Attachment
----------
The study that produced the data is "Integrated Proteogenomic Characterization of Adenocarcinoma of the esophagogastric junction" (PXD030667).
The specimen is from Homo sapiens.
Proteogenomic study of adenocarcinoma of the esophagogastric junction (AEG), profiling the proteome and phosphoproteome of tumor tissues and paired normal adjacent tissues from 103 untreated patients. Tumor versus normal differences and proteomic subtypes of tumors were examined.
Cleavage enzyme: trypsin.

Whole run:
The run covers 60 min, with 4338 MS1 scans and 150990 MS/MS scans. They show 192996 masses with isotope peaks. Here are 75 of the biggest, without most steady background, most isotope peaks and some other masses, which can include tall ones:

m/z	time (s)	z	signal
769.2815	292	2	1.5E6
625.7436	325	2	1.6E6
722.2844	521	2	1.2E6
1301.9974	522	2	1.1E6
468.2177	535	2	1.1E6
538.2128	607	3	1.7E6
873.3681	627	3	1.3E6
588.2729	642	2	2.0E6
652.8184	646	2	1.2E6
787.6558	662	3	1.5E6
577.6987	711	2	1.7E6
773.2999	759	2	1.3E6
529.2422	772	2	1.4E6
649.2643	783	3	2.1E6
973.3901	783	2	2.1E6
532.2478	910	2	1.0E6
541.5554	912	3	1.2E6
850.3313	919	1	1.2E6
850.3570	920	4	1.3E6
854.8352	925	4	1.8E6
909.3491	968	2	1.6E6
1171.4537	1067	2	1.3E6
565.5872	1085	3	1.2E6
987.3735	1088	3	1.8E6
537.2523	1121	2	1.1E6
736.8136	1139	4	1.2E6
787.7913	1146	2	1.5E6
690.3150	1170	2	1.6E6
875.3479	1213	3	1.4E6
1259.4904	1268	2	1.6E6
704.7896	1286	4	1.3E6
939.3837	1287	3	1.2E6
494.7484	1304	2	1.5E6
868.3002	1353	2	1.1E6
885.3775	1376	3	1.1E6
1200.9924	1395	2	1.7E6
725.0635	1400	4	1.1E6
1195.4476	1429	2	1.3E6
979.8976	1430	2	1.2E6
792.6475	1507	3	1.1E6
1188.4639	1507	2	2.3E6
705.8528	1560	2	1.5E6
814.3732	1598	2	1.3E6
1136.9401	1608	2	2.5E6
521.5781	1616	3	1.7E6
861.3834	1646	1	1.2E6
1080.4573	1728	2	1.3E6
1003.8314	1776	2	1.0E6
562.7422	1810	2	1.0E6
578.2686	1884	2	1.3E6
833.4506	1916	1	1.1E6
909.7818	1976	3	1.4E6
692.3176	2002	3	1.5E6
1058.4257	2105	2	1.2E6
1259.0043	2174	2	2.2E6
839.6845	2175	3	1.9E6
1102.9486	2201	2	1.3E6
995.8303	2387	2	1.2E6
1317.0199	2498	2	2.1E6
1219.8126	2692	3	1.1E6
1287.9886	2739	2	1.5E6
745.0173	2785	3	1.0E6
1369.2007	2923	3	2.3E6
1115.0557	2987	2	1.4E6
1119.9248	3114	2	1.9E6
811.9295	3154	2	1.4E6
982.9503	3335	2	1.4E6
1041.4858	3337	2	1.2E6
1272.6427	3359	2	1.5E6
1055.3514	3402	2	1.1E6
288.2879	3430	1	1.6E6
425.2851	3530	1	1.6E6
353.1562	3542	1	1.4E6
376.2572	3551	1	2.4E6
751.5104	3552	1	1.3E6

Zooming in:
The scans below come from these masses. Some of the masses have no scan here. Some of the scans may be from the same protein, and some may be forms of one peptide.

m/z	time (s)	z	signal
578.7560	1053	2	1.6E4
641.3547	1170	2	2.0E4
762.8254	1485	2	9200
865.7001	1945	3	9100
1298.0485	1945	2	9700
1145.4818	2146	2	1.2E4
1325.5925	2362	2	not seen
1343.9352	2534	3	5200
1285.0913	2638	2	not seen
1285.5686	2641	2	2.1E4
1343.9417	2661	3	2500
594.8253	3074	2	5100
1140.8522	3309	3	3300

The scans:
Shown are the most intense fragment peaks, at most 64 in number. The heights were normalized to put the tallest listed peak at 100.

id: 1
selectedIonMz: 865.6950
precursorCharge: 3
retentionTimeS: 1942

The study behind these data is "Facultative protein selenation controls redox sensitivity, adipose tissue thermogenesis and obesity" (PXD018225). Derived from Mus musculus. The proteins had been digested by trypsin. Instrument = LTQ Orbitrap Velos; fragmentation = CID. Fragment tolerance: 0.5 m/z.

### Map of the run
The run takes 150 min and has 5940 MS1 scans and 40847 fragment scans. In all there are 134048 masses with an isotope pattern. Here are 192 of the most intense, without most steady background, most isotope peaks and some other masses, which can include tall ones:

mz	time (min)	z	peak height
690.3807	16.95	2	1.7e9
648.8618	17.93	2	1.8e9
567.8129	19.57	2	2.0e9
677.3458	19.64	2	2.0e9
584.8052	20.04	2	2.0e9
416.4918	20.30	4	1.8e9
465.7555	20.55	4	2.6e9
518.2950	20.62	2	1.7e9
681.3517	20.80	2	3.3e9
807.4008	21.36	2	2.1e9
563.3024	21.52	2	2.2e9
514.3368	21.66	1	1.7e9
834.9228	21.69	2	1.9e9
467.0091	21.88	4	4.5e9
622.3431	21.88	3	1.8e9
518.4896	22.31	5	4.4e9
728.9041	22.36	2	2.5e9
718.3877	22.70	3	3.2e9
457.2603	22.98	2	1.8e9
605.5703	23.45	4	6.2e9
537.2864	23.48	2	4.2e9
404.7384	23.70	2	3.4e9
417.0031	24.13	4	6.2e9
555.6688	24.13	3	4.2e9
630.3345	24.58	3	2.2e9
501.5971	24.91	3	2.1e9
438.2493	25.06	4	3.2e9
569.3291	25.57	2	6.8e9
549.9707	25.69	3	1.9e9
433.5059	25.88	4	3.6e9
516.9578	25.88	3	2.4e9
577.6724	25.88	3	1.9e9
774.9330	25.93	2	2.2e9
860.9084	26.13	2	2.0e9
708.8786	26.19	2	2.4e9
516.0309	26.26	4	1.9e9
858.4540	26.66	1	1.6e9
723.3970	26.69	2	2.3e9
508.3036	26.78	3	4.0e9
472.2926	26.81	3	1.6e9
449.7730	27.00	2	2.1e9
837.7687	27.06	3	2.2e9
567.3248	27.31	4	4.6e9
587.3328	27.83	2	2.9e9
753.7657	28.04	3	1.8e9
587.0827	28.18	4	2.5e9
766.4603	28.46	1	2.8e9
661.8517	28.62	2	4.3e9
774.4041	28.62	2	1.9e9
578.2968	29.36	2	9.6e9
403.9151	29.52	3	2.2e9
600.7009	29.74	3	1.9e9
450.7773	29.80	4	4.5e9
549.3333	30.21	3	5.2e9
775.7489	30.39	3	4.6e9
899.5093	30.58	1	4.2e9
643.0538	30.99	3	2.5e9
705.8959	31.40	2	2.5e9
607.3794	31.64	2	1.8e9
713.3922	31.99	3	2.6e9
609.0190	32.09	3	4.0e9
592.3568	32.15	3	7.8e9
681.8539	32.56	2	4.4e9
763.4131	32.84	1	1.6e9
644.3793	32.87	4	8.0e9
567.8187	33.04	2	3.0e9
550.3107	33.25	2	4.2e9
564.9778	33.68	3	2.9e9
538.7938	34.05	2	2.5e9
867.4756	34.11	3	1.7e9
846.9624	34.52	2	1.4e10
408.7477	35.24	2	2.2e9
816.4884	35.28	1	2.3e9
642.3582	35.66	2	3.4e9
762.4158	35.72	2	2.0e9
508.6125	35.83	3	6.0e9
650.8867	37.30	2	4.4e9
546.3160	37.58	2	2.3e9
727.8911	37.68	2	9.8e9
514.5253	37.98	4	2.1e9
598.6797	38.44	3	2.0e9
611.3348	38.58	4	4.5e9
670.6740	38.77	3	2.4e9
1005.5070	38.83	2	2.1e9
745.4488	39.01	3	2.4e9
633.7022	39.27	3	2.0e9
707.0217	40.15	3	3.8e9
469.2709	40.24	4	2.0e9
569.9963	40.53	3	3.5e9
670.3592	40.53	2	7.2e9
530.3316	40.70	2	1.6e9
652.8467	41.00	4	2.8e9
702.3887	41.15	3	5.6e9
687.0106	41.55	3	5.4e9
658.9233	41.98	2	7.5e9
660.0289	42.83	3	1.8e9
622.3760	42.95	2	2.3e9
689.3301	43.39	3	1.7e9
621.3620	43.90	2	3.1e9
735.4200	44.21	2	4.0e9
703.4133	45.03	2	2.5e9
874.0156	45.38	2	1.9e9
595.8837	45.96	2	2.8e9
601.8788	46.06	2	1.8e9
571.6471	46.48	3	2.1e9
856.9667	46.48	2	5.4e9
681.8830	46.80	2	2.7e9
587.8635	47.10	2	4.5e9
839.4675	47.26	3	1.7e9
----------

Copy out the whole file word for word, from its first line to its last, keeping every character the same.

The study that produced the data is "Integrated Proteogenomic Characterization of Adenocarcinoma of the esophagogastric junction" (PXD030667).
The specimen is from Homo sapiens.
Proteogenomic study of adenocarcinoma of the esophagogastric junction (AEG), profiling the proteome and phosphoproteome of tumor tissues and paired normal adjacent tissues from 103 untreated patients. Tumor versus normal differences and proteomic subtypes of tumors were examined.
Cleavage enzyme: trypsin.

Whole run:
The run covers 60 min, with 4338 MS1 scans and 150990 MS/MS scans. They show 192996 masses with isotope peaks. Here are 75 of the biggest, without most steady background, most isotope peaks and some other masses, which can include tall ones:

m/z	time (s)	z	signal
769.2815	292	2	1.5E6
625.7436	325	2	1.6E6
722.2844	521	2	1.2E6
1301.9974	522	2	1.1E6
468.2177	535	2	1.1E6
538.2128	607	3	1.7E6
873.3681	627	3	1.3E6
588.2729	642	2	2.0E6
652.8184	646	2	1.2E6
787.6558	662	3	1.5E6
577.6987	711	2	1.7E6
773.2999	759	2	1.3E6
529.2422	772	2	1.4E6
649.2643	783	3	2.1E6
973.3901	783	2	2.1E6
532.2478	910	2	1.0E6
541.5554	912	3	1.2E6
850.3313	919	1	1.2E6
850.3570	920	4	1.3E6
854.8352	925	4	1.8E6
909.3491	968	2	1.6E6
1171.4537	1067	2	1.3E6
565.5872	1085	3	1.2E6
987.3735	1088	3	1.8E6
537.2523	1121	2	1.1E6
736.8136	1139	4	1.2E6
787.7913	1146	2	1.5E6
690.3150	1170	2	1.6E6
875.3479	1213	3	1.4E6
1259.4904	1268	2	1.6E6
704.7896	1286	4	1.3E6
939.3837	1287	3	1.2E6
494.7484	1304	2	1.5E6
868.3002	1353	2	1.1E6
885.3775	1376	3	1.1E6
1200.9924	1395	2	1.7E6
725.0635	1400	4	1.1E6
1195.4476	1429	2	1.3E6
979.8976	1430	2	1.2E6
792.6475	1507	3	1.1E6
1188.4639	1507	2	2.3E6
705.8528	1560	2	1.5E6
814.3732	1598	2	1.3E6
1136.9401	1608	2	2.5E6
521.5781	1616	3	1.7E6
861.3834	1646	1	1.2E6
1080.4573	1728	2	1.3E6
1003.8314	1776	2	1.0E6
562.7422	1810	2	1.0E6
578.2686	1884	2	1.3E6
833.4506	1916	1	1.1E6
909.7818	1976	3	1.4E6
692.3176	2002	3	1.5E6
1058.4257	2105	2	1.2E6
1259.0043	2174	2	2.2E6
839.6845	2175	3	1.9E6
1102.9486	2201	2	1.3E6
995.8303	2387	2	1.2E6
1317.0199	2498	2	2.1E6
1219.8126	2692	3	1.1E6
1287.9886	2739	2	1.5E6
745.0173	2785	3	1.0E6
1369.2007	2923	3	2.3E6
1115.0557	2987	2	1.4E6
1119.9248	3114	2	1.9E6
811.9295	3154	2	1.4E6
982.9503	3335	2	1.4E6
1041.4858	3337	2	1.2E6
1272.6427	3359	2	1.5E6
1055.3514	3402	2	1.1E6
288.2879	3430	1	1.6E6
425.2851	3530	1	1.6E6
353.1562	3542	1	1.4E6
376.2572	3551	1	2.4E6
751.5104	3552	1	1.3E6

Zooming in:
The scans below come from these masses. Some of the masses have no scan here. Some of the scans may be from the same protein, and some may be forms of one peptide.

m/z	time (s)	z	signal
578.7560	1053	2	1.6E4
641.3547	1170	2	2.0E4
762.8254	1485	2	9200
865.7001	1945	3	9100
1298.0485	1945	2	9700
1145.4818	2146	2	1.2E4
1325.5925	2362	2	not seen
1343.9352	2534	3	5200
1285.0913	2638	2	not seen
1285.5686	2641	2	2.1E4
1343.9417	2661	3	2500
594.8253	3074	2	5100
1140.8522	3309	3	3300

The scans:
Shown are the most intense fragment peaks, at most 64 in number. The heights were normalized to put the tallest listed peak at 100.

id: 1
selectedIonMz: 865.6950
precursorCharge: 3
retentionTimeS: 1942

The study behind these data is "Facultative protein selenation controls redox sensitivity, adipose tissue thermogenesis and obesity" (PXD018225). Derived from Mus musculus. The proteins had been digested by trypsin. Instrument = LTQ Orbitrap Velos; fragmentation = CID. Fragment tolerance: 0.5 m/z.

### Map of the run
The run takes 150 min and has 5940 MS1 scans and 40847 fragment scans. In all there are 134048 masses with an isotope pattern. Here are 192 of the most intense, without most steady background, most isotope peaks and some other masses, which can include tall ones:

mz	time (min)	z	peak height
690.3807	16.95	2	1.7e9
648.8618	17.93	2	1.8e9
567.8129	19.57	2	2.0e9
677.3458	19.64	2	2.0e9
584.8052	20.04	2	2.0e9
416.4918	20.30	4	1.8e9
465.7555	20.55	4	2.6e9
518.2950	20.62	2	1.7e9
681.3517	20.80	2	3.3e9
807.4008	21.36	2	2.1e9
563.3024	21.52	2	2.2e9
514.3368	21.66	1	1.7e9
834.9228	21.69	2	1.9e9
467.0091	21.88	4	4.5e9
622.3431	21.88	3	1.8e9
518.4896	22.31	5	4.4e9
728.9041	22.36	2	2.5e9
718.3877	22.70	3	3.2e9
457.2603	22.98	2	1.8e9
605.5703	23.45	4	6.2e9
537.2864	23.48	2	4.2e9
404.7384	23.70	2	3.4e9
417.0031	24.13	4	6.2e9
555.6688	24.13	3	4.2e9
630.3345	24.58	3	2.2e9
501.5971	24.91	3	2.1e9
438.2493	25.06	4	3.2e9
569.3291	25.57	2	6.8e9
549.9707	25.69	3	1.9e9
433.5059	25.88	4	3.6e9
516.9578	25.88	3	2.4e9
577.6724	25.88	3	1.9e9
774.9330	25.93	2	2.2e9
860.9084	26.13	2	2.0e9
708.8786	26.19	2	2.4e9
516.0309	26.26	4	1.9e9
858.4540	26.66	1	1.6e9
723.3970	26.69	2	2.3e9
508.3036	26.78	3	4.0e9
472.2926	26.81	3	1.6e9
449.7730	27.00	2	2.1e9
837.7687	27.06	3	2.2e9
567.3248	27.31	4	4.6e9
587.3328	27.83	2	2.9e9
753.7657	28.04	3	1.8e9
587.0827	28.18	4	2.5e9
766.4603	28.46	1	2.8e9
661.8517	28.62	2	4.3e9
774.4041	28.62	2	1.9e9
578.2968	29.36	2	9.6e9
403.9151	29.52	3	2.2e9
600.7009	29.74	3	1.9e9
450.7773	29.80	4	4.5e9
549.3333	30.21	3	5.2e9
775.7489	30.39	3	4.6e9
899.5093	30.58	1	4.2e9
643.0538	30.99	3	2.5e9
705.8959	31.40	2	2.5e9
607.3794	31.64	2	1.8e9
713.3922	31.99	3	2.6e9
609.0190	32.09	3	4.0e9
592.3568	32.15	3	7.8e9
681.8539	32.56	2	4.4e9
763.4131	32.84	1	1.6e9
644.3793	32.87	4	8.0e9
567.8187	33.04	2	3.0e9
550.3107	33.25	2	4.2e9
564.9778	33.68	3	2.9e9
538.7938	34.05	2	2.5e9
867.4756	34.11	3	1.7e9
846.9624	34.52	2	1.4e10
408.7477	35.24	2	2.2e9
816.4884	35.28	1	2.3e9
642.3582	35.66	2	3.4e9
762.4158	35.72	2	2.0e9
508.6125	35.83	3	6.0e9
650.8867	37.30	2	4.4e9
546.3160	37.58	2	2.3e9
727.8911	37.68	2	9.8e9
514.5253	37.98	4	2.1e9
598.6797	38.44	3	2.0e9
611.3348	38.58	4	4.5e9
670.6740	38.77	3	2.4e9
1005.5070	38.83	2	2.1e9
745.4488	39.01	3	2.4e9
633.7022	39.27	3	2.0e9
707.0217	40.15	3	3.8e9
469.2709	40.24	4	2.0e9
569.9963	40.53	3	3.5e9
670.3592	40.53	2	7.2e9
530.3316	40.70	2	1.6e9
652.8467	41.00	4	2.8e9
702.3887	41.15	3	5.6e9
687.0106	41.55	3	5.4e9
658.9233	41.98	2	7.5e9
660.0289	42.83	3	1.8e9
622.3760	42.95	2	2.3e9
689.3301	43.39	3	1.7e9
621.3620	43.90	2	3.1e9
735.4200	44.21	2	4.0e9
703.4133	45.03	2	2.5e9
874.0156	45.38	2	1.9e9
595.8837	45.96	2	2.8e9
601.8788	46.06	2	1.8e9
571.6471	46.48	3	2.1e9
856.9667	46.48	2	5.4e9
681.8830	46.80	2	2.7e9
587.8635	47.10	2	4.5e9
839.4675	47.26	3	1.7e9